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Palila Counts 2018 With Garry Dean

Palila Counts 2018 with Garry Dean

Once again this February, I volunteered to help survey the Palila (Loxioides bailleui) on the southwest slopes of Mauna Kea. The surveys were held from February 5th to February 9th, although the last 3 transects on the east side of the mountain were postponed until the following week because of high winds.  This year only the core areas are being surveyed;  every 5 years the surveys include the whole mountain between the elevations of 6000 -10000 feet (Figure 1.), and 2017 was the last year we did so.  2022 is the next year we can to volunteer for the whole mountain surveys.

This year Kala Asing headed up the project with his team from Mauna Kea Restoration Project. People from state, federal, and private agencies as well as private citizens helped to complete this project.

In my last blog, I covered the methodology of the surveys. (If you are interested, check out this document.) In this blog, I am going to write a little about the Palila and other honeycreepers in the subfamily drepanidinae, which all evolved from the Eurasian Rosefinch that probably made it to Hawaii around 3-4 million years ago. This example of adaptive radiation is the most spectacular in the bird world.

The Palila is the closest living honeycreeper we have to the original colonizer, the Eurasian Rosefinch.  From this one original colonizer, the honeycreepers evolved into over fifty different species.  The most visible change is their bill shapes and body color.  In Hawaii, there are many different niches, so these birds changed the way they made their living, or in other words, they changed what they fed on in different environments. The Palila’s favorite food are the immature seed pods of the mamane (Sophora chrysophylla). These seeds are actually poison to the other birds, letting the Palila have a monopoly on their food. It also nests in the Mamane and feeds on the young leaves and flowers.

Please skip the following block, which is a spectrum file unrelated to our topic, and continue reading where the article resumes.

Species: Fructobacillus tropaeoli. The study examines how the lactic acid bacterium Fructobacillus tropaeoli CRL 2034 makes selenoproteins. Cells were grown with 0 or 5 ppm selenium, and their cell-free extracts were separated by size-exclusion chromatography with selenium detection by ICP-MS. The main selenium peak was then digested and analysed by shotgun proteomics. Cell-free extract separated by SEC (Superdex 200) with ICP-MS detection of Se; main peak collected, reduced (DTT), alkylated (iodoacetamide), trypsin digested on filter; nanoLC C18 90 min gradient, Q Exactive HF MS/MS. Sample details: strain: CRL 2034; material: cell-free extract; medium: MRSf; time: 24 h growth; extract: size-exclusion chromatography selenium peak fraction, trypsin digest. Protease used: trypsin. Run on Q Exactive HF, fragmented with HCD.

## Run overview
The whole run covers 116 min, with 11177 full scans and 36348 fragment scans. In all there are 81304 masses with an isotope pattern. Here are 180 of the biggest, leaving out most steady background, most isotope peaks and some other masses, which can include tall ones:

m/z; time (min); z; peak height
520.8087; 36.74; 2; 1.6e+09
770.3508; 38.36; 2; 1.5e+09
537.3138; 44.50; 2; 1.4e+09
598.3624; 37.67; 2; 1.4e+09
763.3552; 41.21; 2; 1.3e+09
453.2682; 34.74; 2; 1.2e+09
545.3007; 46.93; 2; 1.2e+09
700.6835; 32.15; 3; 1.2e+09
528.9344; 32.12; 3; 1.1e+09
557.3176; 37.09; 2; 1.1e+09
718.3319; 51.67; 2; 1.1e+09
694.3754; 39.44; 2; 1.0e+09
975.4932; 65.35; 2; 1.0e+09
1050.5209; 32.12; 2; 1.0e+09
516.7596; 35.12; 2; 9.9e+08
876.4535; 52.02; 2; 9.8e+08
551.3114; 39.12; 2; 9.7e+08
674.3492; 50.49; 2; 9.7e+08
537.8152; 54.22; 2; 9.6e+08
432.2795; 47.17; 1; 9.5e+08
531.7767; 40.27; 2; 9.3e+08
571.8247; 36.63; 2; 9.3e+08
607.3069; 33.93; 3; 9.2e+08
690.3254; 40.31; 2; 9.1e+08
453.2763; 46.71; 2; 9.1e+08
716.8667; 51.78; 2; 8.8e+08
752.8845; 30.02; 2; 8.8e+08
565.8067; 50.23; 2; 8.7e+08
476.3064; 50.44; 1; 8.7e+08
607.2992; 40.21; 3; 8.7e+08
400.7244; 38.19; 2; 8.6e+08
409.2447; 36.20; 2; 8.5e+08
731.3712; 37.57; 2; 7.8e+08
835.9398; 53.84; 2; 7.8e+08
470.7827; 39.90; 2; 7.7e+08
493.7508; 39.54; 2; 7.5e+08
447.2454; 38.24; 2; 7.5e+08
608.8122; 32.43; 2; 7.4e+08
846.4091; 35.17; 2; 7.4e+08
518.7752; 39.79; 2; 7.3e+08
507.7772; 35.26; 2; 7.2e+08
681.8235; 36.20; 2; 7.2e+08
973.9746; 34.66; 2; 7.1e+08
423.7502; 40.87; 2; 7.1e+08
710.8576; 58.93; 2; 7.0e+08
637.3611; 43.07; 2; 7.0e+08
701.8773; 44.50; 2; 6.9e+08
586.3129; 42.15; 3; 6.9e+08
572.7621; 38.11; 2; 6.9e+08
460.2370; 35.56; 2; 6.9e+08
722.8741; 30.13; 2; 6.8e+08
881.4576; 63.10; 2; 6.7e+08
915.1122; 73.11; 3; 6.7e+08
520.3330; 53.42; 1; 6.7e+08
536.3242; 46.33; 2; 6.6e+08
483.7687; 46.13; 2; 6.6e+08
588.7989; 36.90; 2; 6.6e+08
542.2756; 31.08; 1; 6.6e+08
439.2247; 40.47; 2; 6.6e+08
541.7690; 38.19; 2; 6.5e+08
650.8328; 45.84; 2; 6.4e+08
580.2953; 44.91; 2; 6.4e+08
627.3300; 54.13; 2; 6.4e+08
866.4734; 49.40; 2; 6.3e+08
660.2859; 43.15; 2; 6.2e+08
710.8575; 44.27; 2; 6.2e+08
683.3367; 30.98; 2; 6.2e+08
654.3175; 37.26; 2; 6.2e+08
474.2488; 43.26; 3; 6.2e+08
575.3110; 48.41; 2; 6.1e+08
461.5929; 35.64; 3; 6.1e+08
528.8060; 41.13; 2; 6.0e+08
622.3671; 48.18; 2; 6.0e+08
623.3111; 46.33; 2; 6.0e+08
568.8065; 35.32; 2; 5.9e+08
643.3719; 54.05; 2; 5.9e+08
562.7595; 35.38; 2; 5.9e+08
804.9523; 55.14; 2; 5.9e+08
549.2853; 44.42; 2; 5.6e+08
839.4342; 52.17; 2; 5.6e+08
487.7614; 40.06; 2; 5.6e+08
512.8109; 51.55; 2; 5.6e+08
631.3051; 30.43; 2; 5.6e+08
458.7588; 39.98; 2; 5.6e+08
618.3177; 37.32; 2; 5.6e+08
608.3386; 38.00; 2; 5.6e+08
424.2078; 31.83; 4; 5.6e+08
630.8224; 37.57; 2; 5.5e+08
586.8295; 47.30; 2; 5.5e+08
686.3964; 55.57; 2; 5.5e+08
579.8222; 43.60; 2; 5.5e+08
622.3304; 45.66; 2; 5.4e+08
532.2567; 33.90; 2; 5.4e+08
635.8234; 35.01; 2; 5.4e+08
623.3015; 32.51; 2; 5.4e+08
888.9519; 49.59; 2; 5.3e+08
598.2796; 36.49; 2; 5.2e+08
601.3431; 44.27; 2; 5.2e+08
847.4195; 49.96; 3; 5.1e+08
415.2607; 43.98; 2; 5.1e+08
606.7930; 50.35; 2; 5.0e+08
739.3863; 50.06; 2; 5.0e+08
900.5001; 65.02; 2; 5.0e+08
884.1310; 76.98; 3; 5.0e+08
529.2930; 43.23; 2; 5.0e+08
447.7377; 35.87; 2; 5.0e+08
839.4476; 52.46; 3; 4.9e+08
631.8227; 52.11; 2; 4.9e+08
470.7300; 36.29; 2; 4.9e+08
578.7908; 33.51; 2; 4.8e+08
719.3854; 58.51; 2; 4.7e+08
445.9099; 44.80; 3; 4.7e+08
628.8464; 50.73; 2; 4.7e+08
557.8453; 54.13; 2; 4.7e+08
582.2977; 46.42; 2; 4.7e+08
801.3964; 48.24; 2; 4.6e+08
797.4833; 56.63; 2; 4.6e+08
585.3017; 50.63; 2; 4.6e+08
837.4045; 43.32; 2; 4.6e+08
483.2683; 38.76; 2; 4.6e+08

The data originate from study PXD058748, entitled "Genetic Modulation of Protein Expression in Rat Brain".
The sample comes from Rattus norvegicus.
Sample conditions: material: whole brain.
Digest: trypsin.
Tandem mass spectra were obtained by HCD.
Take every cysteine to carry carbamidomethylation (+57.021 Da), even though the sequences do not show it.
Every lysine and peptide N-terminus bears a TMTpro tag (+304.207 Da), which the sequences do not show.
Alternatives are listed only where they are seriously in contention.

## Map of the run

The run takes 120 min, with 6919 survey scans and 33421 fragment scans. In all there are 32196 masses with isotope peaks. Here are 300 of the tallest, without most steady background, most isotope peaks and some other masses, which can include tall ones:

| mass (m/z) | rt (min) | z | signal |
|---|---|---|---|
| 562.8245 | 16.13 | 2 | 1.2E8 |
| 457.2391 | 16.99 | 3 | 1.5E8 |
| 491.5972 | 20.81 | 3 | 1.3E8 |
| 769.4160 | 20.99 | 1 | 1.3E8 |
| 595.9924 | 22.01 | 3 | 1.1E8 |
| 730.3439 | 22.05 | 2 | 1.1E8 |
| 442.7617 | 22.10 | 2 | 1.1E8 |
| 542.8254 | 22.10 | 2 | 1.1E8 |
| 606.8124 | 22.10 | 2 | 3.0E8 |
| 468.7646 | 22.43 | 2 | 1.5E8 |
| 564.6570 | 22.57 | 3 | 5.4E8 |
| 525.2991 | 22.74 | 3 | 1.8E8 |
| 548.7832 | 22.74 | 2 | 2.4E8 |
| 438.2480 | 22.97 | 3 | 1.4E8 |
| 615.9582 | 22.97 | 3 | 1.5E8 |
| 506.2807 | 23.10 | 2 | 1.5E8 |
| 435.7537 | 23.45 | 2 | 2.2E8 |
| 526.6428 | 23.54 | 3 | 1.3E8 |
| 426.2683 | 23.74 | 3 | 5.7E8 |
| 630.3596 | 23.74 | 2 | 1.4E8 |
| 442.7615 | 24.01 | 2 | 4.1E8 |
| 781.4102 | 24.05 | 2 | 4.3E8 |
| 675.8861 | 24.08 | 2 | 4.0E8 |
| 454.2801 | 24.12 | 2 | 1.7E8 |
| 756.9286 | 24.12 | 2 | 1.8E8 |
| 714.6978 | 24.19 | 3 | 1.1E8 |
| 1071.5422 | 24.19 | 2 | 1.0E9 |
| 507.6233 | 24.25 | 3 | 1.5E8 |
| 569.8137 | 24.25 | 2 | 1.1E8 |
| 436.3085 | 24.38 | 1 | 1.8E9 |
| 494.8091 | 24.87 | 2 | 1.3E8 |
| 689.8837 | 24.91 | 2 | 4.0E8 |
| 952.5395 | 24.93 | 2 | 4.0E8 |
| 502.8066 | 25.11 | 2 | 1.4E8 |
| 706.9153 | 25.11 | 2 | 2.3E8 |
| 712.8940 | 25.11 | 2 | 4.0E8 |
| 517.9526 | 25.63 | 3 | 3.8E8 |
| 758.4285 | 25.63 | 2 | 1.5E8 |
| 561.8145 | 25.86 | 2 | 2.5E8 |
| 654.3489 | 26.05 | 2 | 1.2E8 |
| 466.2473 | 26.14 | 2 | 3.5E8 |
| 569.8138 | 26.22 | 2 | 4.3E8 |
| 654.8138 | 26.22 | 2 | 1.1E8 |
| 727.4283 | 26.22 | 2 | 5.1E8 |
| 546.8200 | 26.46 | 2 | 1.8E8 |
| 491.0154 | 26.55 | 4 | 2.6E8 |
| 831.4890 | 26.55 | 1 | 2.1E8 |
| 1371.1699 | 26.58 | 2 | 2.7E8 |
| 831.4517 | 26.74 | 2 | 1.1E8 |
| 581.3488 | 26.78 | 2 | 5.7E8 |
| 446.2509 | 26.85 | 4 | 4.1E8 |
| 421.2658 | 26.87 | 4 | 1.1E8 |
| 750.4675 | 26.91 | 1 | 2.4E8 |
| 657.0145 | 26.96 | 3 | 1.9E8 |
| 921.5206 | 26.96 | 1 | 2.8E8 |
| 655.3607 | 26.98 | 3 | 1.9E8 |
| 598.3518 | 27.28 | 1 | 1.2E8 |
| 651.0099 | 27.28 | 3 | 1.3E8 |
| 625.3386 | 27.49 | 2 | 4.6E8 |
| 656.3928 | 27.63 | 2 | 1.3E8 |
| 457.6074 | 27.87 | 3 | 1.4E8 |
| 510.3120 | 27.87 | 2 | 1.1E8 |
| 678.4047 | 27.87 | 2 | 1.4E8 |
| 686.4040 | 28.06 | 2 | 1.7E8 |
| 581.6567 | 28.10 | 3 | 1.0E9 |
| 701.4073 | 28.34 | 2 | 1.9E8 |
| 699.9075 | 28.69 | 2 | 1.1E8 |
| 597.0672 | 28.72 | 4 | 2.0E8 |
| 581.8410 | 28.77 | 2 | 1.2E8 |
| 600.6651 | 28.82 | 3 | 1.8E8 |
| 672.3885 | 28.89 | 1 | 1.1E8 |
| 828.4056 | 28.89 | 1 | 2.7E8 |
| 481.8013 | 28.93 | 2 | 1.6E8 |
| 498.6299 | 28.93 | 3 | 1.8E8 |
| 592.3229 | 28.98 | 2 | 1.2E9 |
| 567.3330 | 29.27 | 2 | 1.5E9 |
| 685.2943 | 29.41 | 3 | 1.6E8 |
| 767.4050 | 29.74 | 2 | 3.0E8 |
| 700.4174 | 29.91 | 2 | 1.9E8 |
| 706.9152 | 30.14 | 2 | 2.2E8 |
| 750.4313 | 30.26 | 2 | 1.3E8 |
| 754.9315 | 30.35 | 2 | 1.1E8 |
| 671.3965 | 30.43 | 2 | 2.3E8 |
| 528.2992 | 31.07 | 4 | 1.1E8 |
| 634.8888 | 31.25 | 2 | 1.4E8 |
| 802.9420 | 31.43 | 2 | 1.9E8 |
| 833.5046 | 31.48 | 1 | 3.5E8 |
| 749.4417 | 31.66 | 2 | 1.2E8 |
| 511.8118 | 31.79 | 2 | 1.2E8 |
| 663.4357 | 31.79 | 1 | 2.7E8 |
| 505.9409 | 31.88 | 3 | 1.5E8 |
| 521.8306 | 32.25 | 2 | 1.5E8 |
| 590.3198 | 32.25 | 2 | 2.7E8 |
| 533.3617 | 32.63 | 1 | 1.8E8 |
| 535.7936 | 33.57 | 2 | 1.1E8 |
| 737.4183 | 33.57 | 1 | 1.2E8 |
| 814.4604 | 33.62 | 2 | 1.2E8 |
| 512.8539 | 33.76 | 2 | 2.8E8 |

Unfortunately, over half of these birds are already gone. Therefore, it is really important that we collect data and monitor the populations of these beautiful birds. In doing so, we help them survive not only for our enjoyment and future generations but also to keep our forests healthy and thriving with a robust ecosystem. These birds of Hawaii are truly the jewels of Hawaii’s forests. So get out and enjoy Hawaii’s honeycreepers anytime you can. 

Campsite

View as the sun comes up at top of transect 9000’

The lights are Pohakuloa headquarters.

On the gulches we had to cross (no, not just that puddle at my feet!)

On the gulches we had to cross (no, not just that puddle at my feet!)

Kala assigning transects the night before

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